Reviews

Mega Bog
Dolphine

(Paradise of Bachelors)

7/10

Erin Elizabeth Birgy has spent ten years under the guise of the intriguingly ambiguous moniker Mega Bog, which raises almost as many questions as her music. On her fifth record, titled Dolphine, Birgy navigates personal and anthropological trauma on a soundscape that is musically luscious, disruptive, and superbly unsettling.

Dolphine takes us to a strange and watery place. The title was inspired by the myth which suggests that when humans evolved from sea creatures some remained behind to live dolphin-like below the sea, ‘Dolphine’ acting as an imagined name for this hybrid civilisation. It is a story that, through Birgy’s compelling narration, feels simultaneously mythological and perfectly real.

On lead single ‘Diary of a Rose’ the opening melody is worked through somewhat chaotically before the steamy beat slips in to take control, creating an effect that is oddly reminiscent of Big Thief’s irresistible ‘Shark Smile’. The musical composition is alive with mystic energy; it flows and weaves, reluctant to commit to a single theme, mood or even genre. There is a feeling of floating, directionless, through a vast and unconquerable ocean, finding there all sorts of wonders – sometimes magical, sometimes frightening, altogether quite bizarre. Birgy’s vocals are sweet and a little manic, seemingly inseparable from the wild images conjured by her lyrics, where trolls, wizards and horses walk freely about the soundscape.

The credits of Dolphine are as expansive as its sonic variety – the record enjoyed collaboration with such industry figures as Meg Duffy aka Hand Habits and Big Thief’s James Krivchenia, who recorded and mixed the album. Its also showcases a raw, breezy folk song called ‘Spit in the Eye of the Fire King’, its traditional structure and down-to-earth lyrics offering brief respite from the record’s volatility. The song was written and performed by Ash Rickli, whose sudden and premature death is felt tragically in his lyrics: “I’ll die in the light with a tear in my mouth / To extinguish the spark that put light by itself”.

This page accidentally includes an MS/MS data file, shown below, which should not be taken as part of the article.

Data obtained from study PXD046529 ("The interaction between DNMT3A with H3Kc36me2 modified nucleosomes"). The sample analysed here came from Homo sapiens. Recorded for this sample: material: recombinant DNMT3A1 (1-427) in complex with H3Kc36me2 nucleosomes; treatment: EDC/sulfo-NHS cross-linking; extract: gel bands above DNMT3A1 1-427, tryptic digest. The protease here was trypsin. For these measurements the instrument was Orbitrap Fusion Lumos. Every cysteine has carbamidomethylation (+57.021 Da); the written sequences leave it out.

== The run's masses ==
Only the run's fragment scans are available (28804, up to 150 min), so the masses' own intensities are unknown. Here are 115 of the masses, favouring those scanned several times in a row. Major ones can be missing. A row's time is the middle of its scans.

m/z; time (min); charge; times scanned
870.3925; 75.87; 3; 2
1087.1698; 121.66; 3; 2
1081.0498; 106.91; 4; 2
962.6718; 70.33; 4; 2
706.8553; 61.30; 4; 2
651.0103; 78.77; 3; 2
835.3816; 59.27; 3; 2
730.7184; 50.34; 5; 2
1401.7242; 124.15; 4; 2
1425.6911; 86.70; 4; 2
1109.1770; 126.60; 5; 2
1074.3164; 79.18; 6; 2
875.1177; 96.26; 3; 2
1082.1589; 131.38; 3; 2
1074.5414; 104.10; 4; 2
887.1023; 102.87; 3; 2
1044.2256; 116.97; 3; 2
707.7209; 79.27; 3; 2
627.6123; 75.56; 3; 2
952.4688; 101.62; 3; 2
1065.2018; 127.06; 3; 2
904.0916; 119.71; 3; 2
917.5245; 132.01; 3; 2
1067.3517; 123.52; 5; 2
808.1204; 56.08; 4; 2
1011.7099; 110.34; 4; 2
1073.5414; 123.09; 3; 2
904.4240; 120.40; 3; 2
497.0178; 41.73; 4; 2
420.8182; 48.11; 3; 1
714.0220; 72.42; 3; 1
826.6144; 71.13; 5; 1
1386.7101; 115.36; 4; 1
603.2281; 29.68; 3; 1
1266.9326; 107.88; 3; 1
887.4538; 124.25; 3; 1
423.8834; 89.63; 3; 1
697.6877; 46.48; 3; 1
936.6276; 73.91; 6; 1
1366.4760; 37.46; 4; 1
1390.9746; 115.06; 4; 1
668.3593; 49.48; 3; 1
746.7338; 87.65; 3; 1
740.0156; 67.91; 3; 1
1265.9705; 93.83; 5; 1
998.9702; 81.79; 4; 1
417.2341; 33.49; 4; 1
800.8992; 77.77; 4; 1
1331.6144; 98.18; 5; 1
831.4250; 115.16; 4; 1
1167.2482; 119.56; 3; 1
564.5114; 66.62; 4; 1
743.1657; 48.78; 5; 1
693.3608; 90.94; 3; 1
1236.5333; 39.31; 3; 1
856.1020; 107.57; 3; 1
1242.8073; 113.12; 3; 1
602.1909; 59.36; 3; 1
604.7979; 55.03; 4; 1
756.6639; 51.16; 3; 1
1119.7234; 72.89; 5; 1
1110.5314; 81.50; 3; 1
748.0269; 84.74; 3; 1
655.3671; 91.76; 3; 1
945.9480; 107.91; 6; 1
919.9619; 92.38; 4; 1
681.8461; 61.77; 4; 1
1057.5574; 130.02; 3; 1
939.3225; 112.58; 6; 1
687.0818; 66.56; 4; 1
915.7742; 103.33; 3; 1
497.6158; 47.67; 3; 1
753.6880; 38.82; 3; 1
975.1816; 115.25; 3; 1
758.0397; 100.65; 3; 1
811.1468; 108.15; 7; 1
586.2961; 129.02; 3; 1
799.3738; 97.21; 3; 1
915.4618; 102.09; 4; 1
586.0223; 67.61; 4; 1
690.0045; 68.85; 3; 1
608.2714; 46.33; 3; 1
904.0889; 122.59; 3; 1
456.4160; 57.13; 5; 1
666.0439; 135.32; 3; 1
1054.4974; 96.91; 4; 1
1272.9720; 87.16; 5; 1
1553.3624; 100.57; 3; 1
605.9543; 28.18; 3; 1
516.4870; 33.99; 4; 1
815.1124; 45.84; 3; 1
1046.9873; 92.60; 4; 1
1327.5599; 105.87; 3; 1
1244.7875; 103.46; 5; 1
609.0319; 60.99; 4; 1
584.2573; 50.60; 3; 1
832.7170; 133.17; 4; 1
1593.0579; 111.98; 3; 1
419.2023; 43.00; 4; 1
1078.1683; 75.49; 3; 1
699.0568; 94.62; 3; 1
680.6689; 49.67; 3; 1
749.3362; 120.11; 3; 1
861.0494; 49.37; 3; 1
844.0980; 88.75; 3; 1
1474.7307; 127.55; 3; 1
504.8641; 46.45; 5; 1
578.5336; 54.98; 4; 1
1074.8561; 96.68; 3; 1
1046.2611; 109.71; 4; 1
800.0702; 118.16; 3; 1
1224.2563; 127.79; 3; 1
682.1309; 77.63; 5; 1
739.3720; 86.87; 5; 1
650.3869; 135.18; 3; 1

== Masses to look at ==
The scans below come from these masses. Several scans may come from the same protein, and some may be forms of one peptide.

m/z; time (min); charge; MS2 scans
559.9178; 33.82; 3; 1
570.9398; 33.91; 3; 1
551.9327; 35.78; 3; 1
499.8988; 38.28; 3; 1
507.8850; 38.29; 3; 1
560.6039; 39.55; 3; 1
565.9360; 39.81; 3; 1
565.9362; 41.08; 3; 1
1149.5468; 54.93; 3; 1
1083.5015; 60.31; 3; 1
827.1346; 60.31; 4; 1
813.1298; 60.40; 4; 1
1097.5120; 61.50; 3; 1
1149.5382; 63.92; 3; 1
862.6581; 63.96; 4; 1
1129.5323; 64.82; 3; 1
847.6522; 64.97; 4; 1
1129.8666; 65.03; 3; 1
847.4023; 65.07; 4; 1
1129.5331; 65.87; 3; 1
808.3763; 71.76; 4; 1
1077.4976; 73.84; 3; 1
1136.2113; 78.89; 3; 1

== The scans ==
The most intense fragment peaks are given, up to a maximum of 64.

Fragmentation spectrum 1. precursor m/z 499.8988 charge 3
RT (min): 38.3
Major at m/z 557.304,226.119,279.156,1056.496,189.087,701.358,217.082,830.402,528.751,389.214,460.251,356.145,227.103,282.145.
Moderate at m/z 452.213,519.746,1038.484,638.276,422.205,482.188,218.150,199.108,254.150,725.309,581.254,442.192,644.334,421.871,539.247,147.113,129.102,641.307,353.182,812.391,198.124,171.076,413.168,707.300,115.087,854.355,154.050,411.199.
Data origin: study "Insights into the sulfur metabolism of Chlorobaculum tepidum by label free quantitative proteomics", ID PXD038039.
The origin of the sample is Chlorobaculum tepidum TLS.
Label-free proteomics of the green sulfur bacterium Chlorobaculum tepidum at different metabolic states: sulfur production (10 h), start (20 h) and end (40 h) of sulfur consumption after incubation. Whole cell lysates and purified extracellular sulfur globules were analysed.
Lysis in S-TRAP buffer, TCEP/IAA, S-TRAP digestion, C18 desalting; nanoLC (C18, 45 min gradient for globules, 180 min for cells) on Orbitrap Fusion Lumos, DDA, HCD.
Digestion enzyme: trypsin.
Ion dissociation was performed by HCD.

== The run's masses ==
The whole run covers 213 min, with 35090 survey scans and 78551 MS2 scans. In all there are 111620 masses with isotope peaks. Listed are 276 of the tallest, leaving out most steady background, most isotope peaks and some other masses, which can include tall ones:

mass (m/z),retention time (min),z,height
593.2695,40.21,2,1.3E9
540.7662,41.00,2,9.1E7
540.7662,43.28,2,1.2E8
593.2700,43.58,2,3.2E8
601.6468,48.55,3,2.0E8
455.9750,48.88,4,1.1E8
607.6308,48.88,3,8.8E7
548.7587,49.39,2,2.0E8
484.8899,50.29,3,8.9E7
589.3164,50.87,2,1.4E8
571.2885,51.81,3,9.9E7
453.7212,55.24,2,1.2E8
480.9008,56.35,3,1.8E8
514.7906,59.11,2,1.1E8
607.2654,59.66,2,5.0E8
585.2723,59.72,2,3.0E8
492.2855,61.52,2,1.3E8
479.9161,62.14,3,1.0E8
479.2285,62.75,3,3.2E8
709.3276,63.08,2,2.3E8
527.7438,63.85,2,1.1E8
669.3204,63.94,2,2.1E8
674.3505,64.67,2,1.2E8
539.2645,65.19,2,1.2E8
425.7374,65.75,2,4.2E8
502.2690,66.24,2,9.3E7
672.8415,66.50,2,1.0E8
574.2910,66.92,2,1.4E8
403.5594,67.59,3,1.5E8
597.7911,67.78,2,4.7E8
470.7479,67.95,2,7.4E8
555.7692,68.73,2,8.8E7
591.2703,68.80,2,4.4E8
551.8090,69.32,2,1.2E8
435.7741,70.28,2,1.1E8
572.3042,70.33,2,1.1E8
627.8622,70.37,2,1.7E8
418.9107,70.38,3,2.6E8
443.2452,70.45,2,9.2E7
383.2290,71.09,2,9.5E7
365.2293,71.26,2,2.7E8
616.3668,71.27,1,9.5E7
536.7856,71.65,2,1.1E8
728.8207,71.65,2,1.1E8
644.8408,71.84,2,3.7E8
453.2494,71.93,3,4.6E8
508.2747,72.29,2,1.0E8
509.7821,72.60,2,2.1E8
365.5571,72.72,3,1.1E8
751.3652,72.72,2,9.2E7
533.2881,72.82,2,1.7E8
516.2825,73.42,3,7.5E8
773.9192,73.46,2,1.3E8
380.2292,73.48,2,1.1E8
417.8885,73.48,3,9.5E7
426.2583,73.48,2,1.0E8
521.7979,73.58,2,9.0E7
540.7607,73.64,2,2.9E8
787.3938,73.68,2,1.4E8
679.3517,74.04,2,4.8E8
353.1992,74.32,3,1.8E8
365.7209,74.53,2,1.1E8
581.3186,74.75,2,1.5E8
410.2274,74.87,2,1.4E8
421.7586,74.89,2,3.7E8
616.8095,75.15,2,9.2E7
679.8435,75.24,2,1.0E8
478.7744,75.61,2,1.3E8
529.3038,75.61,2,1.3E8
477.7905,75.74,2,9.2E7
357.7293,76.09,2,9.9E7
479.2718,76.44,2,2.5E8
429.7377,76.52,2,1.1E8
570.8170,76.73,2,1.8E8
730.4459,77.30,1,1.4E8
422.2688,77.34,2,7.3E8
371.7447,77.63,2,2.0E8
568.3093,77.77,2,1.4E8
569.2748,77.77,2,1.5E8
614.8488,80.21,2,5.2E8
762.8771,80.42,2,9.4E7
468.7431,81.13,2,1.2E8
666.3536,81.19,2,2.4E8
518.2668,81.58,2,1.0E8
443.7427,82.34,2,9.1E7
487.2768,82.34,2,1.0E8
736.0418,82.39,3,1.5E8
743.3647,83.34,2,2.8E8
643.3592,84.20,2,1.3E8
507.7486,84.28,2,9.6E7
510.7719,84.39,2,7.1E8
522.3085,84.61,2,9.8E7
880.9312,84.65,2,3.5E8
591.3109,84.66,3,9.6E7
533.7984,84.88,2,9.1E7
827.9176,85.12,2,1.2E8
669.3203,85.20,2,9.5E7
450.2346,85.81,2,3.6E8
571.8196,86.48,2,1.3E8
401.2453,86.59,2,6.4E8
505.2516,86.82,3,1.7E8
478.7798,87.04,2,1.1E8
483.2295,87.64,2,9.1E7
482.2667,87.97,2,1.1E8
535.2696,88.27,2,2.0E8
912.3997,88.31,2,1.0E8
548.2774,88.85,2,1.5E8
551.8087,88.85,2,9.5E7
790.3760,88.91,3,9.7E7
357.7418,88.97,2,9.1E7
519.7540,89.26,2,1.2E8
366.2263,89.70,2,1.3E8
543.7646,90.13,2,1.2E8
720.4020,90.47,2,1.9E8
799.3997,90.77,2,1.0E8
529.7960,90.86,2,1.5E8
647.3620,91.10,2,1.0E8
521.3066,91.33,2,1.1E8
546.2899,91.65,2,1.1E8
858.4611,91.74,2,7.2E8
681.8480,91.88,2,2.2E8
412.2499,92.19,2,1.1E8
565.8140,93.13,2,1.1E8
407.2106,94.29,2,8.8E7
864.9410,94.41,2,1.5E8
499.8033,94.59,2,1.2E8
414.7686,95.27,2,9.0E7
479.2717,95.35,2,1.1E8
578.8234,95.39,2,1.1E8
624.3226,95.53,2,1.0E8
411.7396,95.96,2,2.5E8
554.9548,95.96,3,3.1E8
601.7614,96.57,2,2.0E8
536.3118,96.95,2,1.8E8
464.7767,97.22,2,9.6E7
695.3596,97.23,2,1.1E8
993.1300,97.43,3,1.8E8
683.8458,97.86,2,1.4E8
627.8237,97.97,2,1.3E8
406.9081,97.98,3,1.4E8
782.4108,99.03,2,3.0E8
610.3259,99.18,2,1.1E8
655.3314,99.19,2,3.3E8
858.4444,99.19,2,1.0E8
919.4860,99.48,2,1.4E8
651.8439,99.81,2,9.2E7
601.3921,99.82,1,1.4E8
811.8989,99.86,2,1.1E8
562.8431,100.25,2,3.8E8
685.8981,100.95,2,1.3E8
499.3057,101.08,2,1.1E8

Although Dolphine is near impossible to pin down, Birgy surmises the record well on ‘Truth in the Wild’: “Energised by uncertainty, confusion, disruption / This song’s for me.” 

Subscribe to save Loud And Quiet

The COVID-19 crisis has really hit Loud And Quiet hard, cutting off our advertising revenue stream, which is how we’ve always funded what we do in order to keep the magazine free for our readers.

Now we must ask for your help to save us.

If you enjoy our articles, photography and podcasts, and if you can afford to, please consider subscribing to Loud And Quiet. With FREE delivery in the UK (international subscriptions also available), it works out to just £1 per week.

If we don’t receive enough subscribers, we’ll be closing down.

We’ll post you our next 6 issues, a handmade lockdown fanzine, access to our digital editions, an L&Q brass pin, playlists, a bookmark and some other extras.